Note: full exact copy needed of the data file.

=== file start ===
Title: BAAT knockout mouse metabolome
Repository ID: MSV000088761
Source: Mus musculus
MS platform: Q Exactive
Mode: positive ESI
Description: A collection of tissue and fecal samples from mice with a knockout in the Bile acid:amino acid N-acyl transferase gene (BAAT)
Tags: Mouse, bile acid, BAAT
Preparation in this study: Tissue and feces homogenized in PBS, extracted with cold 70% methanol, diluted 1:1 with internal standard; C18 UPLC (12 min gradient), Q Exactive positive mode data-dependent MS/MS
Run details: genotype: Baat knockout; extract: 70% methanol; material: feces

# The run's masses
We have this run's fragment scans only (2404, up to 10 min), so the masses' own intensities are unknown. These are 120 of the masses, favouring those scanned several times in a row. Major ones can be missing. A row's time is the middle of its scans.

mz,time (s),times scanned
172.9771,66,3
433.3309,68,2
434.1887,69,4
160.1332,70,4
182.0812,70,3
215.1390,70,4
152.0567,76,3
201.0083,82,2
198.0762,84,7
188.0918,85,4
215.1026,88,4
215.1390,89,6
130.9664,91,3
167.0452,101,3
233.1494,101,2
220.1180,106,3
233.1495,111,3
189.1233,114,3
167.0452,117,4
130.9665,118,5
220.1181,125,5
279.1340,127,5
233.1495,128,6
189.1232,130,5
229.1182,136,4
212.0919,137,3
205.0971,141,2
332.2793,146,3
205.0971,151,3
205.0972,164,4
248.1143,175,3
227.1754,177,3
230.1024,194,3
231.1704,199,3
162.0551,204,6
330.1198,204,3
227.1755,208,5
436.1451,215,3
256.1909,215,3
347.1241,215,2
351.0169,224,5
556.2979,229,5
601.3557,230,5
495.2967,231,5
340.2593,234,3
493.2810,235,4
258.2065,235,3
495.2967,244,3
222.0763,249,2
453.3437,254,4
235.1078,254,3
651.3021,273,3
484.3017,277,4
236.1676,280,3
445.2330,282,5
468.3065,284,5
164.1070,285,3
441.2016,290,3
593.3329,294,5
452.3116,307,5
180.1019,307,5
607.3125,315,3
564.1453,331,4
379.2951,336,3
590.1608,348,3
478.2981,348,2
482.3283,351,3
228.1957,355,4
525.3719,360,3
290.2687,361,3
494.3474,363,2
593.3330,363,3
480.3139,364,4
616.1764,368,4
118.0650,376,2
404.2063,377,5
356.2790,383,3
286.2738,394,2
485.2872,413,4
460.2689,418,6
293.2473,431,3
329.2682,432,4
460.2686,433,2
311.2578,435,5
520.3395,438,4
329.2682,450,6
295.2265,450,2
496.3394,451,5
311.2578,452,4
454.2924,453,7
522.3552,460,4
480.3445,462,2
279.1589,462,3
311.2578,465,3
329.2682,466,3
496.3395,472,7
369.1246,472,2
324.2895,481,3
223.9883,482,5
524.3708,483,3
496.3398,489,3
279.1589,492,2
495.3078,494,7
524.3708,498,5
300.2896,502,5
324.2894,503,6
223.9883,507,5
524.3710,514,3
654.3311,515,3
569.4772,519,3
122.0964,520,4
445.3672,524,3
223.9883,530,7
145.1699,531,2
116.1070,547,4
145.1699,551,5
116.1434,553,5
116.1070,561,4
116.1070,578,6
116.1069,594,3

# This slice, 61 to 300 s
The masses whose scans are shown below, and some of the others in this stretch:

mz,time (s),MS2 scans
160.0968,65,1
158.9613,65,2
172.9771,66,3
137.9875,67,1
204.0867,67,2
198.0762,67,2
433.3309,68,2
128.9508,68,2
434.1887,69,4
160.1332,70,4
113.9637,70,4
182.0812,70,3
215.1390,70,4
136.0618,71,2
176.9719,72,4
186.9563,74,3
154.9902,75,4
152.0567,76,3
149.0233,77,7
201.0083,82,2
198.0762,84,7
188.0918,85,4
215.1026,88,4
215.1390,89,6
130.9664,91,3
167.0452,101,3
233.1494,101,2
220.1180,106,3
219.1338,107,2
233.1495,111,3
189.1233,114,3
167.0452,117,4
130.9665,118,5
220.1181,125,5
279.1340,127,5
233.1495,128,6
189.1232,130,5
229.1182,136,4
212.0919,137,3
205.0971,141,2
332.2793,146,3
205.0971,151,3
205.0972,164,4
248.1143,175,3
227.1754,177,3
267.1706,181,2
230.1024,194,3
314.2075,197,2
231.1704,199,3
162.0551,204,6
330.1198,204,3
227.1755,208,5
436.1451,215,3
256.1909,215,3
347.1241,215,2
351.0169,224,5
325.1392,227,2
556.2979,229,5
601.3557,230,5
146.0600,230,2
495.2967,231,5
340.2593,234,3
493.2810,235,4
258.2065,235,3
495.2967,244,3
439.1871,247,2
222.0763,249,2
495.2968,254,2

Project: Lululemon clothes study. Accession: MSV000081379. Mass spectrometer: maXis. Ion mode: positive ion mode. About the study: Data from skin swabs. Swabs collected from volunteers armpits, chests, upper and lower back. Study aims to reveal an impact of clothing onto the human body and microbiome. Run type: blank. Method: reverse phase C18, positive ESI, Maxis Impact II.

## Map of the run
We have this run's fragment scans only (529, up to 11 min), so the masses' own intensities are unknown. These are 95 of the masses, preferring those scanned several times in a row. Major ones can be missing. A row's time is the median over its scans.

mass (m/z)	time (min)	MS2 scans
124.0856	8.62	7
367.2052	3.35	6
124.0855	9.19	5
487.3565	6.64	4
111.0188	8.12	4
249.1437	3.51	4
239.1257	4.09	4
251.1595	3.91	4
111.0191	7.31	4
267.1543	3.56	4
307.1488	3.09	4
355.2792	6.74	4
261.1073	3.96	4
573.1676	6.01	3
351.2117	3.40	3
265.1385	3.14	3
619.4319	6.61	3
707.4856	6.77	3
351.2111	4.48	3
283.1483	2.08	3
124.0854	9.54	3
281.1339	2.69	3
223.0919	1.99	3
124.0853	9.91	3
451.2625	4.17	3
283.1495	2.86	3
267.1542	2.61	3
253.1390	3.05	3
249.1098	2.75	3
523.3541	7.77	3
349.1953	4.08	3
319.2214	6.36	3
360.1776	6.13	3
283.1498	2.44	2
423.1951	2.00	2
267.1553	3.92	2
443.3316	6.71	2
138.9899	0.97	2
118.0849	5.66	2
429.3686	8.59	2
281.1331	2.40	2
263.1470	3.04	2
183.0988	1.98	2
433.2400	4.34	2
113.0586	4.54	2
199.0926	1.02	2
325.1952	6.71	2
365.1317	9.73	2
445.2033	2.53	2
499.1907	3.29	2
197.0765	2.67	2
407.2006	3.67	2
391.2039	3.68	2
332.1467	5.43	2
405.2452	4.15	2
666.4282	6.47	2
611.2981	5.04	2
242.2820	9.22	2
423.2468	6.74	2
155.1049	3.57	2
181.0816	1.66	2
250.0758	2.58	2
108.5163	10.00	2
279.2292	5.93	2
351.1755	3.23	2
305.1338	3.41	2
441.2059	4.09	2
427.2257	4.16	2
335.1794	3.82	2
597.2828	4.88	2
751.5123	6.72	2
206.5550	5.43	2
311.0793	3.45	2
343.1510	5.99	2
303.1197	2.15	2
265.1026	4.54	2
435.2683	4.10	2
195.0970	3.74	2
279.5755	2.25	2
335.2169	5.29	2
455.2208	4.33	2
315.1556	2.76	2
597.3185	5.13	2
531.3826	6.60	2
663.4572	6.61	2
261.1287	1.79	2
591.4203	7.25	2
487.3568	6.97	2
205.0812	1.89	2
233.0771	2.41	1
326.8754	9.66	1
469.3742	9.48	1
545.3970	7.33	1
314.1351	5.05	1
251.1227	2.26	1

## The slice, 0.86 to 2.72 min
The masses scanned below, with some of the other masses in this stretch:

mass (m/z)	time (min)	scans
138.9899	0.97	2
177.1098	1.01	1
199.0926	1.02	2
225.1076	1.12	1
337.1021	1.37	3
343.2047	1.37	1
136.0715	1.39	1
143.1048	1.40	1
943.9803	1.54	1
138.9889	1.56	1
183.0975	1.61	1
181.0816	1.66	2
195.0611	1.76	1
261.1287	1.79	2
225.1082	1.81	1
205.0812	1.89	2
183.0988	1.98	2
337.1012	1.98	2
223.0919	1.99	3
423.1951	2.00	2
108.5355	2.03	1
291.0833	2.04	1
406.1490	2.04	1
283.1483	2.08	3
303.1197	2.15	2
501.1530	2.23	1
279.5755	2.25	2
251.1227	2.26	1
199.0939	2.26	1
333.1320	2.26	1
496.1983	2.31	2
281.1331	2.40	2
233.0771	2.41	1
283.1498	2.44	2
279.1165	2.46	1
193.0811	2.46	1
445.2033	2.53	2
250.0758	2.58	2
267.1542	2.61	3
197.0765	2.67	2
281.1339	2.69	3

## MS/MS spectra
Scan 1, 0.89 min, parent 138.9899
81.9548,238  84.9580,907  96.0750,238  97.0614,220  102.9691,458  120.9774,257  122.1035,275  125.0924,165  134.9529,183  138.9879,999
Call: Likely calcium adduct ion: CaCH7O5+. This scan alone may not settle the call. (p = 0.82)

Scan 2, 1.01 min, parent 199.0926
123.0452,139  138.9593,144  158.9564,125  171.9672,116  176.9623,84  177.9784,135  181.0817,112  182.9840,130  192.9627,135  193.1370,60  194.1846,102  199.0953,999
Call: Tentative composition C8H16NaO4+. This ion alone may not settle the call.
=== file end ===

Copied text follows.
Title: BAAT knockout mouse metabolome
Repository ID: MSV000088761
Source: Mus musculus
MS platform: Q Exactive
Mode: positive ESI
Description: A collection of tissue and fecal samples from mice with a knockout in the Bile acid:amino acid N-acyl transferase gene (BAAT)
Tags: Mouse, bile acid, BAAT
Preparation in this study: Tissue and feces homogenized in PBS, extracted with cold 70% methanol, diluted 1:1 with internal standard; C18 UPLC (12 min gradient), Q Exactive positive mode data-dependent MS/MS
Run details: genotype: Baat knockout; extract: 70% methanol; material: feces

# The run's masses
We have this run's fragment scans only (2404, up to 10 min), so the masses' own intensities are unknown. These are 120 of the masses, favouring those scanned several times in a row. Major ones can be missing. A row's time is the middle of its scans.

mz,time (s),times scanned
172.9771,66,3
433.3309,68,2
434.1887,69,4
160.1332,70,4
182.0812,70,3
215.1390,70,4
152.0567,76,3
201.0083,82,2
198.0762,84,7
188.0918,85,4
215.1026,88,4
215.1390,89,6
130.9664,91,3
167.0452,101,3
233.1494,101,2
220.1180,106,3
233.1495,111,3
189.1233,114,3
167.0452,117,4
130.9665,118,5
220.1181,125,5
279.1340,127,5
233.1495,128,6
189.1232,130,5
229.1182,136,4
212.0919,137,3
205.0971,141,2
332.2793,146,3
205.0971,151,3
205.0972,164,4
248.1143,175,3
227.1754,177,3
230.1024,194,3
231.1704,199,3
162.0551,204,6
330.1198,204,3
227.1755,208,5
436.1451,215,3
256.1909,215,3
347.1241,215,2
351.0169,224,5
556.2979,229,5
601.3557,230,5
495.2967,231,5
340.2593,234,3
493.2810,235,4
258.2065,235,3
495.2967,244,3
222.0763,249,2
453.3437,254,4
235.1078,254,3
651.3021,273,3
484.3017,277,4
236.1676,280,3
445.2330,282,5
468.3065,284,5
164.1070,285,3
441.2016,290,3
593.3329,294,5
452.3116,307,5
180.1019,307,5
607.3125,315,3
564.1453,331,4
379.2951,336,3
590.1608,348,3
478.2981,348,2
482.3283,351,3
228.1957,355,4
525.3719,360,3
290.2687,361,3
494.3474,363,2
593.3330,363,3
480.3139,364,4
616.1764,368,4
118.0650,376,2
404.2063,377,5
356.2790,383,3
286.2738,394,2
485.2872,413,4
460.2689,418,6
293.2473,431,3
329.2682,432,4
460.2686,433,2
311.2578,435,5
520.3395,438,4
329.2682,450,6
295.2265,450,2
496.3394,451,5
311.2578,452,4
454.2924,453,7
522.3552,460,4
480.3445,462,2
279.1589,462,3
311.2578,465,3
329.2682,466,3
496.3395,472,7
369.1246,472,2
324.2895,481,3
223.9883,482,5
524.3708,483,3
496.3398,489,3
279.1589,492,2
495.3078,494,7
524.3708,498,5
300.2896,502,5
324.2894,503,6
223.9883,507,5
524.3710,514,3
654.3311,515,3
569.4772,519,3
122.0964,520,4
445.3672,524,3
223.9883,530,7
145.1699,531,2
116.1070,547,4
145.1699,551,5
116.1434,553,5
116.1070,561,4
116.1070,578,6
116.1069,594,3

# This slice, 61 to 300 s
The masses whose scans are shown below, and some of the others in this stretch:

mz,time (s),MS2 scans
160.0968,65,1
158.9613,65,2
172.9771,66,3
137.9875,67,1
204.0867,67,2
198.0762,67,2
433.3309,68,2
128.9508,68,2
434.1887,69,4
160.1332,70,4
113.9637,70,4
182.0812,70,3
215.1390,70,4
136.0618,71,2
176.9719,72,4
186.9563,74,3
154.9902,75,4
152.0567,76,3
149.0233,77,7
201.0083,82,2
198.0762,84,7
188.0918,85,4
215.1026,88,4
215.1390,89,6
130.9664,91,3
167.0452,101,3
233.1494,101,2
220.1180,106,3
219.1338,107,2
233.1495,111,3
189.1233,114,3
167.0452,117,4
130.9665,118,5
220.1181,125,5
279.1340,127,5
233.1495,128,6
189.1232,130,5
229.1182,136,4
212.0919,137,3
205.0971,141,2
332.2793,146,3
205.0971,151,3
205.0972,164,4
248.1143,175,3
227.1754,177,3
267.1706,181,2
230.1024,194,3
314.2075,197,2
231.1704,199,3
162.0551,204,6
330.1198,204,3
227.1755,208,5
436.1451,215,3
256.1909,215,3
347.1241,215,2
351.0169,224,5
325.1392,227,2
556.2979,229,5
601.3557,230,5
146.0600,230,2
495.2967,231,5
340.2593,234,3
493.2810,235,4
258.2065,235,3
495.2967,244,3
439.1871,247,2
222.0763,249,2
495.2968,254,2

Project: Lululemon clothes study. Accession: MSV000081379. Mass spectrometer: maXis. Ion mode: positive ion mode. About the study: Data from skin swabs. Swabs collected from volunteers armpits, chests, upper and lower back. Study aims to reveal an impact of clothing onto the human body and microbiome. Run type: blank. Method: reverse phase C18, positive ESI, Maxis Impact II.

## Map of the run
We have this run's fragment scans only (529, up to 11 min), so the masses' own intensities are unknown. These are 95 of the masses, preferring those scanned several times in a row. Major ones can be missing. A row's time is the median over its scans.

mass (m/z)	time (min)	MS2 scans
124.0856	8.62	7
367.2052	3.35	6
124.0855	9.19	5
487.3565	6.64	4
111.0188	8.12	4
249.1437	3.51	4
239.1257	4.09	4
251.1595	3.91	4
111.0191	7.31	4
267.1543	3.56	4
307.1488	3.09	4
355.2792	6.74	4
261.1073	3.96	4
573.1676	6.01	3
351.2117	3.40	3
265.1385	3.14	3
619.4319	6.61	3
707.4856	6.77	3
351.2111	4.48	3
283.1483	2.08	3
124.0854	9.54	3
281.1339	2.69	3
223.0919	1.99	3
124.0853	9.91	3
451.2625	4.17	3
283.1495	2.86	3
267.1542	2.61	3
253.1390	3.05	3
249.1098	2.75	3
523.3541	7.77	3
349.1953	4.08	3
319.2214	6.36	3
360.1776	6.13	3
283.1498	2.44	2
423.1951	2.00	2
267.1553	3.92	2
443.3316	6.71	2
138.9899	0.97	2
118.0849	5.66	2
429.3686	8.59	2
281.1331	2.40	2
263.1470	3.04	2
183.0988	1.98	2
433.2400	4.34	2
113.0586	4.54	2
199.0926	1.02	2
325.1952	6.71	2
365.1317	9.73	2
445.2033	2.53	2
499.1907	3.29	2
197.0765	2.67	2
407.2006	3.67	2
391.2039	3.68	2
332.1467	5.43	2
405.2452	4.15	2
666.4282	6.47	2
611.2981	5.04	2
242.2820	9.22	2
423.2468	6.74	2
155.1049	3.57	2
181.0816	1.66	2
250.0758	2.58	2
108.5163	10.00	2
279.2292	5.93	2
351.1755	3.23	2
305.1338	3.41	2
441.2059	4.09	2
427.2257	4.16	2
335.1794	3.82	2
597.2828	4.88	2
751.5123	6.72	2
206.5550	5.43	2
311.0793	3.45	2
343.1510	5.99	2
303.1197	2.15	2
265.1026	4.54	2
435.2683	4.10	2
195.0970	3.74	2
279.5755	2.25	2
335.2169	5.29	2
455.2208	4.33	2
315.1556	2.76	2
597.3185	5.13	2
531.3826	6.60	2
663.4572	6.61	2
261.1287	1.79	2
591.4203	7.25	2
487.3568	6.97	2
205.0812	1.89	2
233.0771	2.41	1
326.8754	9.66	1
469.3742	9.48	1
545.3970	7.33	1
314.1351	5.05	1
251.1227	2.26	1

## The slice, 0.86 to 2.72 min
The masses scanned below, with some of the other masses in this stretch:

mass (m/z)	time (min)	scans
138.9899	0.97	2
177.1098	1.01	1
199.0926	1.02	2
225.1076	1.12	1
337.1021	1.37	3
343.2047	1.37	1
136.0715	1.39	1
143.1048	1.40	1
943.9803	1.54	1
138.9889	1.56	1
183.0975	1.61	1
181.0816	1.66	2
195.0611	1.76	1
261.1287	1.79	2
225.1082	1.81	1
205.0812	1.89	2
183.0988	1.98	2
337.1012	1.98	2
223.0919	1.99	3
423.1951	2.00	2
108.5355	2.03	1
291.0833	2.04	1
406.1490	2.04	1
283.1483	2.08	3
303.1197	2.15	2
501.1530	2.23	1
279.5755	2.25	2
251.1227	2.26	1
199.0939	2.26	1
333.1320	2.26	1
496.1983	2.31	2
281.1331	2.40	2
233.0771	2.41	1
283.1498	2.44	2
279.1165	2.46	1
193.0811	2.46	1
445.2033	2.53	2
250.0758	2.58	2
267.1542	2.61	3
197.0765	2.67	2
281.1339	2.69	3

## MS/MS spectra
Scan 1, 0.89 min, parent 138.9899
81.9548,238  84.9580,907  96.0750,238  97.0614,220  102.9691,458  120.9774,257  122.1035,275  125.0924,165  134.9529,183  138.9879,999
Call: Likely calcium adduct ion: CaCH7O5+. This scan alone may not settle the call. (p = 0.82)

Scan 2, 1.01 min, parent 199.0926
123.0452,139  138.9593,144  158.9564,125  171.9672,116  176.9623,84  177.9784,135  181.0817,112  182.9840,130  192.9627,135  193.1370,60  194.1846,102  199.0953,999
Call: Tentative composition C8H16NaO4+. This ion alone may not settle the call.